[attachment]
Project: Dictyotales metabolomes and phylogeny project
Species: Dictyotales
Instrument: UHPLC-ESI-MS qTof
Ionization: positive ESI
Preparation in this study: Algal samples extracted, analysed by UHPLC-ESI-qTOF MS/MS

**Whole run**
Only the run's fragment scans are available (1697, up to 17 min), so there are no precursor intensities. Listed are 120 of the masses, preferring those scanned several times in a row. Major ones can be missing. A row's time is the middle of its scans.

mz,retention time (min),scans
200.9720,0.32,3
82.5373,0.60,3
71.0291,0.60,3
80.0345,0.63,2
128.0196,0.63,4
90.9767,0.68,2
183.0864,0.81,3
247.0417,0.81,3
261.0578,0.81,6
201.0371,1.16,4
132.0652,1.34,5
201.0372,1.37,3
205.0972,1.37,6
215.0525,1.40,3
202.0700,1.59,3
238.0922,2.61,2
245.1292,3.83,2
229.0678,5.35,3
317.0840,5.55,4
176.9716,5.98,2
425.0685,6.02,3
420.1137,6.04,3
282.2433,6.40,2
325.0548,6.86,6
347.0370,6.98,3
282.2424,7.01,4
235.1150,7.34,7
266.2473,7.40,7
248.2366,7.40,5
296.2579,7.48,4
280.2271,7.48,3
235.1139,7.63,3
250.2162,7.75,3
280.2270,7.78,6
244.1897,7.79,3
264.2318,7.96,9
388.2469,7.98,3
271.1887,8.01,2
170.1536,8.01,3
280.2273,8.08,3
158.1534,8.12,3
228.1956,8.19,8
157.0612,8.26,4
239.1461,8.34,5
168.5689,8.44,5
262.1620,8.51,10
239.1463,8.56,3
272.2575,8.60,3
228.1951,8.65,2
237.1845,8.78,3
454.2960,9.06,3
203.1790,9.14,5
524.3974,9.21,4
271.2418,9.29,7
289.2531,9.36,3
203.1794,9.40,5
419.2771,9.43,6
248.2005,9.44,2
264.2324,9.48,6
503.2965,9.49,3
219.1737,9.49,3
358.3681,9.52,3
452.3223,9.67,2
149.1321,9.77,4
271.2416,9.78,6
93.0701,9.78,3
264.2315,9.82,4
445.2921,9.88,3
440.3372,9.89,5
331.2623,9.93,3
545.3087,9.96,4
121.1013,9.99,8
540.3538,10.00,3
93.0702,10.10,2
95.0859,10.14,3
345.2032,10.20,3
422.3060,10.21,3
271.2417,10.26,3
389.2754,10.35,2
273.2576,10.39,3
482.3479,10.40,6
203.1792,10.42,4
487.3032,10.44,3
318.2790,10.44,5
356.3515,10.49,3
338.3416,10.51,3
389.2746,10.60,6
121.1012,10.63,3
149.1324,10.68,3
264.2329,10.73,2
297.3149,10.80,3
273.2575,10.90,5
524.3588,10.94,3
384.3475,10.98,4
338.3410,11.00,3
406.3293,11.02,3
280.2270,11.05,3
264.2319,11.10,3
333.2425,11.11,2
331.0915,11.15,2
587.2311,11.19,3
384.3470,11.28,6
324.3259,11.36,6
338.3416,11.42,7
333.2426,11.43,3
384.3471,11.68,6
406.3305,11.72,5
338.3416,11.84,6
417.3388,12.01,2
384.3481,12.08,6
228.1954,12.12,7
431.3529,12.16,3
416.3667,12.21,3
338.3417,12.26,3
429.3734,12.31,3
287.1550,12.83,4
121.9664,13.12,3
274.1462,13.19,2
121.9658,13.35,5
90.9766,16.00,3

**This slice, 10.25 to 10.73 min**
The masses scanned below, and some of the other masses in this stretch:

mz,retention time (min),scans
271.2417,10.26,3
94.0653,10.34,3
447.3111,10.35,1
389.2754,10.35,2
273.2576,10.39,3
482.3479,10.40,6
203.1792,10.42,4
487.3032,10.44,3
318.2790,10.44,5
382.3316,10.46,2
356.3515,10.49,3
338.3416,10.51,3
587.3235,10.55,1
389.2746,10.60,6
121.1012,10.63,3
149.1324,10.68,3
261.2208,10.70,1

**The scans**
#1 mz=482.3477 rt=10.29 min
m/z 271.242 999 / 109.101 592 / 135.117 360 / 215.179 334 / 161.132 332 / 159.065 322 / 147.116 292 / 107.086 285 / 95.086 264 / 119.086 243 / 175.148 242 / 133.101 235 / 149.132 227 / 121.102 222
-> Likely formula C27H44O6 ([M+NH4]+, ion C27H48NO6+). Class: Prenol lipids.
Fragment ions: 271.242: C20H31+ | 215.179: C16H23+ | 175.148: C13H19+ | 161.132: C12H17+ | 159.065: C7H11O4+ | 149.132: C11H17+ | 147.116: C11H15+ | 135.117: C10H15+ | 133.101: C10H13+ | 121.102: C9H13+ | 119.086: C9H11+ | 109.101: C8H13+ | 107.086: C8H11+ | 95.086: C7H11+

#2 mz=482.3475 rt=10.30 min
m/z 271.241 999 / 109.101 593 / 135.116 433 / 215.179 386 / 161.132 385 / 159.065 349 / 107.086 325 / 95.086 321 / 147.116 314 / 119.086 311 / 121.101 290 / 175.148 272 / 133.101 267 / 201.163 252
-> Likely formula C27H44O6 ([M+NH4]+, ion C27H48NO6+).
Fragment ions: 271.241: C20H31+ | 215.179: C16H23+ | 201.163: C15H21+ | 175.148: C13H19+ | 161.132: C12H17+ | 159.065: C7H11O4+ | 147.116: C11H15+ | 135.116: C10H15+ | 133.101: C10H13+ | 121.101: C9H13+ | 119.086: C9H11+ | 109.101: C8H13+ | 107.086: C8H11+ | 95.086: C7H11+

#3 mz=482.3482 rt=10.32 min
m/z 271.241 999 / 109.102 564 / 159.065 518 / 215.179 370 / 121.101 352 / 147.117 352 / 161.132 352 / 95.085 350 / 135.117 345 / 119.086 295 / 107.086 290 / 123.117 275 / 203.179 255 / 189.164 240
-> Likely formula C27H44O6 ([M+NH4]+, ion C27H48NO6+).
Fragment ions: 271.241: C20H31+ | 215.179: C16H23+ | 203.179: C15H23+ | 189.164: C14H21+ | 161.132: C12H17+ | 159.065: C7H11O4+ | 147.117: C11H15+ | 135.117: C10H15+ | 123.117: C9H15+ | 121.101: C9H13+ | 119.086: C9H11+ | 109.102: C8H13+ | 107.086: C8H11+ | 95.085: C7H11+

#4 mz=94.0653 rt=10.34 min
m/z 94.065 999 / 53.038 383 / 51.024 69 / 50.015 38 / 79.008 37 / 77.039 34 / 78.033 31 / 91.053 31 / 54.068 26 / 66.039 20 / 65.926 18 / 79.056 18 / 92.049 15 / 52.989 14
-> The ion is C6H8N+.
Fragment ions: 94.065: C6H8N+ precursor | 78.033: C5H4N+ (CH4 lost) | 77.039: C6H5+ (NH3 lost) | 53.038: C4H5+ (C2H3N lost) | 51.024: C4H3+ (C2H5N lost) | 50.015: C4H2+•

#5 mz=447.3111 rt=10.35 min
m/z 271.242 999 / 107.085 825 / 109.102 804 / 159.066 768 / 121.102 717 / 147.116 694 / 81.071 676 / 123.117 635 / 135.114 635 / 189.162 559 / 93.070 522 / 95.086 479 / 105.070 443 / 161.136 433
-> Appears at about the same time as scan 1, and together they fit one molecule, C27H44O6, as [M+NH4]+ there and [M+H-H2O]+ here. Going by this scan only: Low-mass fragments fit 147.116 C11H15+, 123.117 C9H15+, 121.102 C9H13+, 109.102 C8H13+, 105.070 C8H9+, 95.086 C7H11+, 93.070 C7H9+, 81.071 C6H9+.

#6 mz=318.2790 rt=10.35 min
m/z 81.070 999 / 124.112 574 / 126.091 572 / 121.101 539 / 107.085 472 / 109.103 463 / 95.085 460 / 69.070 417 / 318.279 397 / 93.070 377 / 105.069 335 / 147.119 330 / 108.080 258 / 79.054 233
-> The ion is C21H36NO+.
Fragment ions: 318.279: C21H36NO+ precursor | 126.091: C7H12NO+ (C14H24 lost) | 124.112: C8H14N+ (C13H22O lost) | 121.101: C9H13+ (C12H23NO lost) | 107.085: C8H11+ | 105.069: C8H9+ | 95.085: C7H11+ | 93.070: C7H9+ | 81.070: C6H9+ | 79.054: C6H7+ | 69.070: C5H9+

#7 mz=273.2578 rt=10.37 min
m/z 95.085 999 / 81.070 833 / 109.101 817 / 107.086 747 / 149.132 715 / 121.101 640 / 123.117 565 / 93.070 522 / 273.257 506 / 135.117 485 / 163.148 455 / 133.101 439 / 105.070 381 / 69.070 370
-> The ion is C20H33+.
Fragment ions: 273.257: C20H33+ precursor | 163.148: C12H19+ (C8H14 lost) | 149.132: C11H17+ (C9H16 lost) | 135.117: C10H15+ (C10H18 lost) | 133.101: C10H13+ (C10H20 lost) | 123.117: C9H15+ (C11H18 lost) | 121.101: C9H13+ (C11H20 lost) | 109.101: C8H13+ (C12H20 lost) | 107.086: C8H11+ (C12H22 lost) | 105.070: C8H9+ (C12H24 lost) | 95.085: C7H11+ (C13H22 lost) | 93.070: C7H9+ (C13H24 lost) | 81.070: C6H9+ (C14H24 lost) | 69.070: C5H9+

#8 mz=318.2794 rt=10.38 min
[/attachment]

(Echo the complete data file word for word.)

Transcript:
Project: Dictyotales metabolomes and phylogeny project
Species: Dictyotales
Instrument: UHPLC-ESI-MS qTof
Ionization: positive ESI
Preparation in this study: Algal samples extracted, analysed by UHPLC-ESI-qTOF MS/MS

**Whole run**
Only the run's fragment scans are available (1697, up to 17 min), so there are no precursor intensities. Listed are 120 of the masses, preferring those scanned several times in a row. Major ones can be missing. A row's time is the middle of its scans.

mz,retention time (min),scans
200.9720,0.32,3
82.5373,0.60,3
71.0291,0.60,3
80.0345,0.63,2
128.0196,0.63,4
90.9767,0.68,2
183.0864,0.81,3
247.0417,0.81,3
261.0578,0.81,6
201.0371,1.16,4
132.0652,1.34,5
201.0372,1.37,3
205.0972,1.37,6
215.0525,1.40,3
202.0700,1.59,3
238.0922,2.61,2
245.1292,3.83,2
229.0678,5.35,3
317.0840,5.55,4
176.9716,5.98,2
425.0685,6.02,3
420.1137,6.04,3
282.2433,6.40,2
325.0548,6.86,6
347.0370,6.98,3
282.2424,7.01,4
235.1150,7.34,7
266.2473,7.40,7
248.2366,7.40,5
296.2579,7.48,4
280.2271,7.48,3
235.1139,7.63,3
250.2162,7.75,3
280.2270,7.78,6
244.1897,7.79,3
264.2318,7.96,9
388.2469,7.98,3
271.1887,8.01,2
170.1536,8.01,3
280.2273,8.08,3
158.1534,8.12,3
228.1956,8.19,8
157.0612,8.26,4
239.1461,8.34,5
168.5689,8.44,5
262.1620,8.51,10
239.1463,8.56,3
272.2575,8.60,3
228.1951,8.65,2
237.1845,8.78,3
454.2960,9.06,3
203.1790,9.14,5
524.3974,9.21,4
271.2418,9.29,7
289.2531,9.36,3
203.1794,9.40,5
419.2771,9.43,6
248.2005,9.44,2
264.2324,9.48,6
503.2965,9.49,3
219.1737,9.49,3
358.3681,9.52,3
452.3223,9.67,2
149.1321,9.77,4
271.2416,9.78,6
93.0701,9.78,3
264.2315,9.82,4
445.2921,9.88,3
440.3372,9.89,5
331.2623,9.93,3
545.3087,9.96,4
121.1013,9.99,8
540.3538,10.00,3
93.0702,10.10,2
95.0859,10.14,3
345.2032,10.20,3
422.3060,10.21,3
271.2417,10.26,3
389.2754,10.35,2
273.2576,10.39,3
482.3479,10.40,6
203.1792,10.42,4
487.3032,10.44,3
318.2790,10.44,5
356.3515,10.49,3
338.3416,10.51,3
389.2746,10.60,6
121.1012,10.63,3
149.1324,10.68,3
264.2329,10.73,2
297.3149,10.80,3
273.2575,10.90,5
524.3588,10.94,3
384.3475,10.98,4
338.3410,11.00,3
406.3293,11.02,3
280.2270,11.05,3
264.2319,11.10,3
333.2425,11.11,2
331.0915,11.15,2
587.2311,11.19,3
384.3470,11.28,6
324.3259,11.36,6
338.3416,11.42,7
333.2426,11.43,3
384.3471,11.68,6
406.3305,11.72,5
338.3416,11.84,6
417.3388,12.01,2
384.3481,12.08,6
228.1954,12.12,7
431.3529,12.16,3
416.3667,12.21,3
338.3417,12.26,3
429.3734,12.31,3
287.1550,12.83,4
121.9664,13.12,3
274.1462,13.19,2
121.9658,13.35,5
90.9766,16.00,3

**This slice, 10.25 to 10.73 min**
The masses scanned below, and some of the other masses in this stretch:

mz,retention time (min),scans
271.2417,10.26,3
94.0653,10.34,3
447.3111,10.35,1
389.2754,10.35,2
273.2576,10.39,3
482.3479,10.40,6
203.1792,10.42,4
487.3032,10.44,3
318.2790,10.44,5
382.3316,10.46,2
356.3515,10.49,3
338.3416,10.51,3
587.3235,10.55,1
389.2746,10.60,6
121.1012,10.63,3
149.1324,10.68,3
261.2208,10.70,1

**The scans**
#1 mz=482.3477 rt=10.29 min
m/z 271.242 999 / 109.101 592 / 135.117 360 / 215.179 334 / 161.132 332 / 159.065 322 / 147.116 292 / 107.086 285 / 95.086 264 / 119.086 243 / 175.148 242 / 133.101 235 / 149.132 227 / 121.102 222
-> Likely formula C27H44O6 ([M+NH4]+, ion C27H48NO6+). Class: Prenol lipids.
Fragment ions: 271.242: C20H31+ | 215.179: C16H23+ | 175.148: C13H19+ | 161.132: C12H17+ | 159.065: C7H11O4+ | 149.132: C11H17+ | 147.116: C11H15+ | 135.117: C10H15+ | 133.101: C10H13+ | 121.102: C9H13+ | 119.086: C9H11+ | 109.101: C8H13+ | 107.086: C8H11+ | 95.086: C7H11+

#2 mz=482.3475 rt=10.30 min
m/z 271.241 999 / 109.101 593 / 135.116 433 / 215.179 386 / 161.132 385 / 159.065 349 / 107.086 325 / 95.086 321 / 147.116 314 / 119.086 311 / 121.101 290 / 175.148 272 / 133.101 267 / 201.163 252
-> Likely formula C27H44O6 ([M+NH4]+, ion C27H48NO6+).
Fragment ions: 271.241: C20H31+ | 215.179: C16H23+ | 201.163: C15H21+ | 175.148: C13H19+ | 161.132: C12H17+ | 159.065: C7H11O4+ | 147.116: C11H15+ | 135.116: C10H15+ | 133.101: C10H13+ | 121.101: C9H13+ | 119.086: C9H11+ | 109.101: C8H13+ | 107.086: C8H11+ | 95.086: C7H11+

#3 mz=482.3482 rt=10.32 min
m/z 271.241 999 / 109.102 564 / 159.065 518 / 215.179 370 / 121.101 352 / 147.117 352 / 161.132 352 / 95.085 350 / 135.117 345 / 119.086 295 / 107.086 290 / 123.117 275 / 203.179 255 / 189.164 240
-> Likely formula C27H44O6 ([M+NH4]+, ion C27H48NO6+).
Fragment ions: 271.241: C20H31+ | 215.179: C16H23+ | 203.179: C15H23+ | 189.164: C14H21+ | 161.132: C12H17+ | 159.065: C7H11O4+ | 147.117: C11H15+ | 135.117: C10H15+ | 123.117: C9H15+ | 121.101: C9H13+ | 119.086: C9H11+ | 109.102: C8H13+ | 107.086: C8H11+ | 95.085: C7H11+

#4 mz=94.0653 rt=10.34 min
m/z 94.065 999 / 53.038 383 / 51.024 69 / 50.015 38 / 79.008 37 / 77.039 34 / 78.033 31 / 91.053 31 / 54.068 26 / 66.039 20 / 65.926 18 / 79.056 18 / 92.049 15 / 52.989 14
-> The ion is C6H8N+.
Fragment ions: 94.065: C6H8N+ precursor | 78.033: C5H4N+ (CH4 lost) | 77.039: C6H5+ (NH3 lost) | 53.038: C4H5+ (C2H3N lost) | 51.024: C4H3+ (C2H5N lost) | 50.015: C4H2+•

#5 mz=447.3111 rt=10.35 min
m/z 271.242 999 / 107.085 825 / 109.102 804 / 159.066 768 / 121.102 717 / 147.116 694 / 81.071 676 / 123.117 635 / 135.114 635 / 189.162 559 / 93.070 522 / 95.086 479 / 105.070 443 / 161.136 433
-> Appears at about the same time as scan 1, and together they fit one molecule, C27H44O6, as [M+NH4]+ there and [M+H-H2O]+ here. Going by this scan only: Low-mass fragments fit 147.116 C11H15+, 123.117 C9H15+, 121.102 C9H13+, 109.102 C8H13+, 105.070 C8H9+, 95.086 C7H11+, 93.070 C7H9+, 81.071 C6H9+.

#6 mz=318.2790 rt=10.35 min
m/z 81.070 999 / 124.112 574 / 126.091 572 / 121.101 539 / 107.085 472 / 109.103 463 / 95.085 460 / 69.070 417 / 318.279 397 / 93.070 377 / 105.069 335 / 147.119 330 / 108.080 258 / 79.054 233
-> The ion is C21H36NO+.
Fragment ions: 318.279: C21H36NO+ precursor | 126.091: C7H12NO+ (C14H24 lost) | 124.112: C8H14N+ (C13H22O lost) | 121.101: C9H13+ (C12H23NO lost) | 107.085: C8H11+ | 105.069: C8H9+ | 95.085: C7H11+ | 93.070: C7H9+ | 81.070: C6H9+ | 79.054: C6H7+ | 69.070: C5H9+

#7 mz=273.2578 rt=10.37 min
m/z 95.085 999 / 81.070 833 / 109.101 817 / 107.086 747 / 149.132 715 / 121.101 640 / 123.117 565 / 93.070 522 / 273.257 506 / 135.117 485 / 163.148 455 / 133.101 439 / 105.070 381 / 69.070 370
-> The ion is C20H33+.
Fragment ions: 273.257: C20H33+ precursor | 163.148: C12H19+ (C8H14 lost) | 149.132: C11H17+ (C9H16 lost) | 135.117: C10H15+ (C10H18 lost) | 133.101: C10H13+ (C10H20 lost) | 123.117: C9H15+ (C11H18 lost) | 121.101: C9H13+ (C11H20 lost) | 109.101: C8H13+ (C12H20 lost) | 107.086: C8H11+ (C12H22 lost) | 105.070: C8H9+ (C12H24 lost) | 95.085: C7H11+ (C13H22 lost) | 93.070: C7H9+ (C13H24 lost) | 81.070: C6H9+ (C14H24 lost) | 69.070: C5H9+

#8 mz=318.2794 rt=10.38 min